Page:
If there is any significant call for married priests among Catholics who generally tend to support the Magisterium and the Holy See, it is news to me. If there is any significant support for priestly celibacy among Catholics who strongly favor heterodoxy, it is also news to me.
    Also, I tend to agree with Cardinal Pell, who noted on EWTN today that he sees far less support for any reexamination of priestly celibacy among younger people (especially younger priests). Generally speaking (and once again, this is not a remark about you personally or anyone else, just a generalization that I believe has considerable merit), Boomer Catholics still get mighty exercised about this issue, and find it to be a confounding sign of contradiction; but the under-35s react much more positively to the call to holiness and sacrifice, to the challenge that traditional–even strict–vocations entail. If the practice of celibacy is preserved until such time as “Generation Xers” start becoming bishops, I am confident it will be practically a non-issue from then on.
    As with so many other things, offer young people the truth straight up, and trust them to meet the greatest challenges, and you will be amazed at the response. It is, after all, such a refreshing and dramatic and rewarding change from the relativistic and therapudic and pandering world they have been brought up and educated in.
    And nowadays orthodoxy now has the added attraction of helping young people shock and befuddle their elders! Who said the Holy Spirit doesn’t have a sense of humor?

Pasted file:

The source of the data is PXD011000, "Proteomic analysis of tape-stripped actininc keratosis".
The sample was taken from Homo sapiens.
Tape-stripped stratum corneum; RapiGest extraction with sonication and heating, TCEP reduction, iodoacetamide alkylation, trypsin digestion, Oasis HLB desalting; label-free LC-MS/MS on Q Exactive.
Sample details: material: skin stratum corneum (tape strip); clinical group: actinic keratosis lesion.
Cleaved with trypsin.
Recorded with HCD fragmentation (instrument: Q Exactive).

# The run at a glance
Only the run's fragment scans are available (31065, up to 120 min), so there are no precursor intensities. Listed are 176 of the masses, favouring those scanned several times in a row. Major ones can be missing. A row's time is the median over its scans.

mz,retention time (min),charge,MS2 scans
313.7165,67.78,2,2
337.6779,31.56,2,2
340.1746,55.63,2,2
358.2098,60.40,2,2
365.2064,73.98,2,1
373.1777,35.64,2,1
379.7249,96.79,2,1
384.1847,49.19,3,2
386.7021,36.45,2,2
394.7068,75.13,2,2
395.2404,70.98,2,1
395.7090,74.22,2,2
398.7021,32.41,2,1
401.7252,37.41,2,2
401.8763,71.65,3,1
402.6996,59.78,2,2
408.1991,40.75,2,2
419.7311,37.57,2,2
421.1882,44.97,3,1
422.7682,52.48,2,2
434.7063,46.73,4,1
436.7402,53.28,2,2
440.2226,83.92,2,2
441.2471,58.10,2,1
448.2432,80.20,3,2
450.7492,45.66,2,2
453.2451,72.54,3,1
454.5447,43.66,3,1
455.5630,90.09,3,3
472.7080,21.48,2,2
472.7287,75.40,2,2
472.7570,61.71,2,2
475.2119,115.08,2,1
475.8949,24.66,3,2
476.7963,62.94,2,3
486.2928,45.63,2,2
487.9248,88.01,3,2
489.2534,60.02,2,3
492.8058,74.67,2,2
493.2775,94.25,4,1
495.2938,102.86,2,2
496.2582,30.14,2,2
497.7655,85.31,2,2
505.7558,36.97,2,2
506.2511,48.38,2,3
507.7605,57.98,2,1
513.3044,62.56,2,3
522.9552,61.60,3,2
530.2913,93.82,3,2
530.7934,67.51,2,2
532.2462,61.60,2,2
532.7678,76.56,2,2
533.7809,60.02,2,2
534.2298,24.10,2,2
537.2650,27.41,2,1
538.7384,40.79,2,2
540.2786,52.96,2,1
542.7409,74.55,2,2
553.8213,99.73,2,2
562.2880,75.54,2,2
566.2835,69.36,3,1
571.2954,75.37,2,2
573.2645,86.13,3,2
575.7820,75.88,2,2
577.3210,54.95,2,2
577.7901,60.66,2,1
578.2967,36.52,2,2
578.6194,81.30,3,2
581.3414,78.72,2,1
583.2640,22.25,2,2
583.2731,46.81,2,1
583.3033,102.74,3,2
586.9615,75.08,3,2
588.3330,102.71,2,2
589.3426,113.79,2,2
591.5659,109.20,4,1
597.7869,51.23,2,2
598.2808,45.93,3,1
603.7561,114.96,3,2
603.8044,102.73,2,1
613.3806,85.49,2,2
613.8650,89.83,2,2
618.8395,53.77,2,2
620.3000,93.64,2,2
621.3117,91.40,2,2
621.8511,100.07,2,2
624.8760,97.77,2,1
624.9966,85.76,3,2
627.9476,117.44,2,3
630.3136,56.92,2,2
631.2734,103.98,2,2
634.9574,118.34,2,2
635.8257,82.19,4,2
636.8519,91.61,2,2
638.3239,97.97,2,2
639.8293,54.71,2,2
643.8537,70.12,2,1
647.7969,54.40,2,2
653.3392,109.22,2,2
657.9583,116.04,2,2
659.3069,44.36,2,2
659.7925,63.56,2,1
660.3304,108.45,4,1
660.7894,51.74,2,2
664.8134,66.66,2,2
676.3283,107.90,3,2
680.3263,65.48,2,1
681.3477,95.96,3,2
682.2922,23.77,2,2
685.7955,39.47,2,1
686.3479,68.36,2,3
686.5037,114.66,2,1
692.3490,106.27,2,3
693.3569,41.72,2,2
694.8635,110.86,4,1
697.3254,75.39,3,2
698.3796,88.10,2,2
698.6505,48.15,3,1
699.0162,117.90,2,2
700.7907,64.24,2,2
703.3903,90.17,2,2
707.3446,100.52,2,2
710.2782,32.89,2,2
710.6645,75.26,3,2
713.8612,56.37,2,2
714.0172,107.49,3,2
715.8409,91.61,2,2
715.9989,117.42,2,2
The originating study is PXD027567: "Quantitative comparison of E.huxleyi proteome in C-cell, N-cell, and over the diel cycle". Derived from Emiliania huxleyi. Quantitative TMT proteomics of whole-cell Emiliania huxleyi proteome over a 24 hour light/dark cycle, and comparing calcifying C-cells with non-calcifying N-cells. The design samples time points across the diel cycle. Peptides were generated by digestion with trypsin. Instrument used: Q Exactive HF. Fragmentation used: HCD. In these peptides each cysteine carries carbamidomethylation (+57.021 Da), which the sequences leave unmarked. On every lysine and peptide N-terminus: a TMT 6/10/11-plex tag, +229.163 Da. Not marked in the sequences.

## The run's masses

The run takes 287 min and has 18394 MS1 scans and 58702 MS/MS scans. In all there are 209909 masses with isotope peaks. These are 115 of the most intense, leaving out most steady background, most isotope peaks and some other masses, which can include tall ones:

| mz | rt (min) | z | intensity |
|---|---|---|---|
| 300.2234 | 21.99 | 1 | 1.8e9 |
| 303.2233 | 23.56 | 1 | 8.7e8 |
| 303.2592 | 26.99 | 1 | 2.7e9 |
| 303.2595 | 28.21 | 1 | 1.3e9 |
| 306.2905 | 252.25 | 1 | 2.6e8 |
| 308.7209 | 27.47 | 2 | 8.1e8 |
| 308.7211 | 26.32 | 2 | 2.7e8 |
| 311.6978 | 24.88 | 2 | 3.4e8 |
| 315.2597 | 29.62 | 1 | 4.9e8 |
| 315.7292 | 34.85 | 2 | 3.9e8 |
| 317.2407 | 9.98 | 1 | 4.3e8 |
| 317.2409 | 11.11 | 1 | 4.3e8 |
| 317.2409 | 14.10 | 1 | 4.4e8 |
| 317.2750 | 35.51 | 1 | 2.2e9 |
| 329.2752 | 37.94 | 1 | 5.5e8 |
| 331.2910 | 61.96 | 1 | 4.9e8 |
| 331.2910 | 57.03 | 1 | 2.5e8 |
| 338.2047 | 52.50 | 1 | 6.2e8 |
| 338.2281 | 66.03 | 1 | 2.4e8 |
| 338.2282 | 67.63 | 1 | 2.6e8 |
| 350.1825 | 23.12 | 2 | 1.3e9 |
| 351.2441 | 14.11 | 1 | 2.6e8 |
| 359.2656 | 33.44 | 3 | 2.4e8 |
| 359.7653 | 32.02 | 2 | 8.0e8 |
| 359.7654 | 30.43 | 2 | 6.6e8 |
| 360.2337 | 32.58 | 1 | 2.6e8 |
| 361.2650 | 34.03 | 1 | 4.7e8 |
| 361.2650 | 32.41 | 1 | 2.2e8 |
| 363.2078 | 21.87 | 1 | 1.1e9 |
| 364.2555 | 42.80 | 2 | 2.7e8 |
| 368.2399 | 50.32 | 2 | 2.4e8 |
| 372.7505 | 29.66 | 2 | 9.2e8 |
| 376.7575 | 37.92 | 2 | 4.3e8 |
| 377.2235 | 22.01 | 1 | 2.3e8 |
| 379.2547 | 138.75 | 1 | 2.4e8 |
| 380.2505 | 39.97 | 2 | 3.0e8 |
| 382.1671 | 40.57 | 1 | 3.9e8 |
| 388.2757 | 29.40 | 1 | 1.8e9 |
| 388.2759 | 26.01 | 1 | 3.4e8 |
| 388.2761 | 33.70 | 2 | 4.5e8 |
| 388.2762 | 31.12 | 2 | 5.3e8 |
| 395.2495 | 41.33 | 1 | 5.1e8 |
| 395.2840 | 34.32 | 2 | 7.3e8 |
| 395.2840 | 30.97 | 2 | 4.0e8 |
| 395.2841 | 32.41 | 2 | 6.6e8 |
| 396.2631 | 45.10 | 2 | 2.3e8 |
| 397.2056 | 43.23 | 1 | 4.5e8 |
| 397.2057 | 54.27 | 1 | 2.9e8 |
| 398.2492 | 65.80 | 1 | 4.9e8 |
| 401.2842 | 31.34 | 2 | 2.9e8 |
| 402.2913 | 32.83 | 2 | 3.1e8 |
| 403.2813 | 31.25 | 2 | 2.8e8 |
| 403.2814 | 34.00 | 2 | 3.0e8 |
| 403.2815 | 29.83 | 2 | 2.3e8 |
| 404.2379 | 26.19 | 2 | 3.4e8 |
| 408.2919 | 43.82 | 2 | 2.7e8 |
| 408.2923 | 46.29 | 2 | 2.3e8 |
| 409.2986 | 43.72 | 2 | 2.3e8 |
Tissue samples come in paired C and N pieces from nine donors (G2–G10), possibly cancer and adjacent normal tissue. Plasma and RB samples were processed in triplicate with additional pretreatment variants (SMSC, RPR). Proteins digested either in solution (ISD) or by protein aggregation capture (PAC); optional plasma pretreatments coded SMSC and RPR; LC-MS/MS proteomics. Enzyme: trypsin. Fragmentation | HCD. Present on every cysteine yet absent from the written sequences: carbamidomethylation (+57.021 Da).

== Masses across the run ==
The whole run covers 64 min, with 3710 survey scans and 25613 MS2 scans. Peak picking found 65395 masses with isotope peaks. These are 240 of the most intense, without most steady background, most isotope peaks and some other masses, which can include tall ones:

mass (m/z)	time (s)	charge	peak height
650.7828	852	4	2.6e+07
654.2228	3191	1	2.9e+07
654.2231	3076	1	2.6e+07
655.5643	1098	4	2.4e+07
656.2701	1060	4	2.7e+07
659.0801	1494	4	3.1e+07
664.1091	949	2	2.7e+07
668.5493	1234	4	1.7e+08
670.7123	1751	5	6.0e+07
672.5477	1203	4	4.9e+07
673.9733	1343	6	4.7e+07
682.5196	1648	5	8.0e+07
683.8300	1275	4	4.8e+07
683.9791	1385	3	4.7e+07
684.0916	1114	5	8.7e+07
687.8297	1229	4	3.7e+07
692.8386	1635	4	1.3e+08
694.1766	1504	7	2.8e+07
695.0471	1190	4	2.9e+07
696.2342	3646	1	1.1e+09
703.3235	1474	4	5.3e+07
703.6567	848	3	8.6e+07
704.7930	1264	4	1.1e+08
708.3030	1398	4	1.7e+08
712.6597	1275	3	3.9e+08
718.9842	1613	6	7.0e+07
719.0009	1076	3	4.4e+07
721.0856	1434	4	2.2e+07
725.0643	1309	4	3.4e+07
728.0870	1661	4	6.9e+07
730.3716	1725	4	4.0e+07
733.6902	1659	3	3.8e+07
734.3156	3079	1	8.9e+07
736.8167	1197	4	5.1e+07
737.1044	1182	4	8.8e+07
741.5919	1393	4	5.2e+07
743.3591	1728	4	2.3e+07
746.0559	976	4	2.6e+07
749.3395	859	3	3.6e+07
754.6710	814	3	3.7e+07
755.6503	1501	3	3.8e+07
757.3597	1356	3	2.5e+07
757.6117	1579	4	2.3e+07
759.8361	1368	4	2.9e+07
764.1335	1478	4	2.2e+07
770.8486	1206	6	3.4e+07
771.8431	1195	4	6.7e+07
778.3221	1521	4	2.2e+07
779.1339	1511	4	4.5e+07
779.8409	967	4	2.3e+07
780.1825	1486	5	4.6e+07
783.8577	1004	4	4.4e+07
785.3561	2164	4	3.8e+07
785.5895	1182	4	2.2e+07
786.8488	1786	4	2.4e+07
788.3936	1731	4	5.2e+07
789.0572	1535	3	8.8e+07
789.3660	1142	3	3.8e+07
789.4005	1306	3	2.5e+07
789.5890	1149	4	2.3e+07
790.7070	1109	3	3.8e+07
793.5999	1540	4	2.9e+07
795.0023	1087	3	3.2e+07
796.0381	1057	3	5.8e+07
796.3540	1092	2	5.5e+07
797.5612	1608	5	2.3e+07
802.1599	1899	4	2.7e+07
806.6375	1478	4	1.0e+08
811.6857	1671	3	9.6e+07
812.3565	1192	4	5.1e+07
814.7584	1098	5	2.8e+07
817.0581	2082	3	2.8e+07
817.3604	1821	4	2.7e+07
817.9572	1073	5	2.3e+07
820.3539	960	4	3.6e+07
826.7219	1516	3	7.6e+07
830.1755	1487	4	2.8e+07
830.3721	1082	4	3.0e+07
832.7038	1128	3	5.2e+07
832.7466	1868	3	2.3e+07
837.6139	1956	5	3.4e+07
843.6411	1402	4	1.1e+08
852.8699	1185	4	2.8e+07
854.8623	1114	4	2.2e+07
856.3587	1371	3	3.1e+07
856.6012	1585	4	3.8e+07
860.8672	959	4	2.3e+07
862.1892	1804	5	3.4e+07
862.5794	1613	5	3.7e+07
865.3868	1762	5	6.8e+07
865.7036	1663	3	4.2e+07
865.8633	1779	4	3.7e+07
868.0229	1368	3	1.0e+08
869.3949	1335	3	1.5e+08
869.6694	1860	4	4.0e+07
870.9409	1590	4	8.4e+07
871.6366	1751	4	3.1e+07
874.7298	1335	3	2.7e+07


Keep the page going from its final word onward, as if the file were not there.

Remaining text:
• The Jane Bear

    Benedict is no Nazi. But I sure resent people telling me that I can’t set foot in a Catholic church, anymore, because I personally don’t like this new pope. If my Jewish in-laws are allowed into a funeral mass for a family member, and are escorted up to the pews reserved for family members, why shouldn’t I as well? Benedict never proclaimed this, but some of your readers/fans have pounced all over me, and implied just that. It makes no sense.

  • TheAnchoress

    Jane, are you accusing ME of saying you can’t or should not, set foot in a Catholic church anymore?

    Because I am quite sure I never wrote such a thing, or ever would.

    I cannot help what my readers and commenters say; I run a basically laid back comments thread and figure that if someone initiates an issue, then they do so knowing that other readers may challenge them, and – as has happened in ever blog and forum I have ever read – even get out of line from time to time.

    I moderate very little. When I read yesterday that someone suggested that someone else would be going to hell, I stepped in and reiterated my discomfort with people doing that, and gently suggested that on this forum such rhetoric was unwelcome.

    People are passionate. YOU are passionate. So are they.

    You have now declared that Benedict is no nazi, and that he has never declared what some commenters here have said. Perhaps Benedict is not as bad as you believe! :-) Would it surprise you to know that he was instrumental in revising the church’s official position on the death penalty? I bet it would. Read below.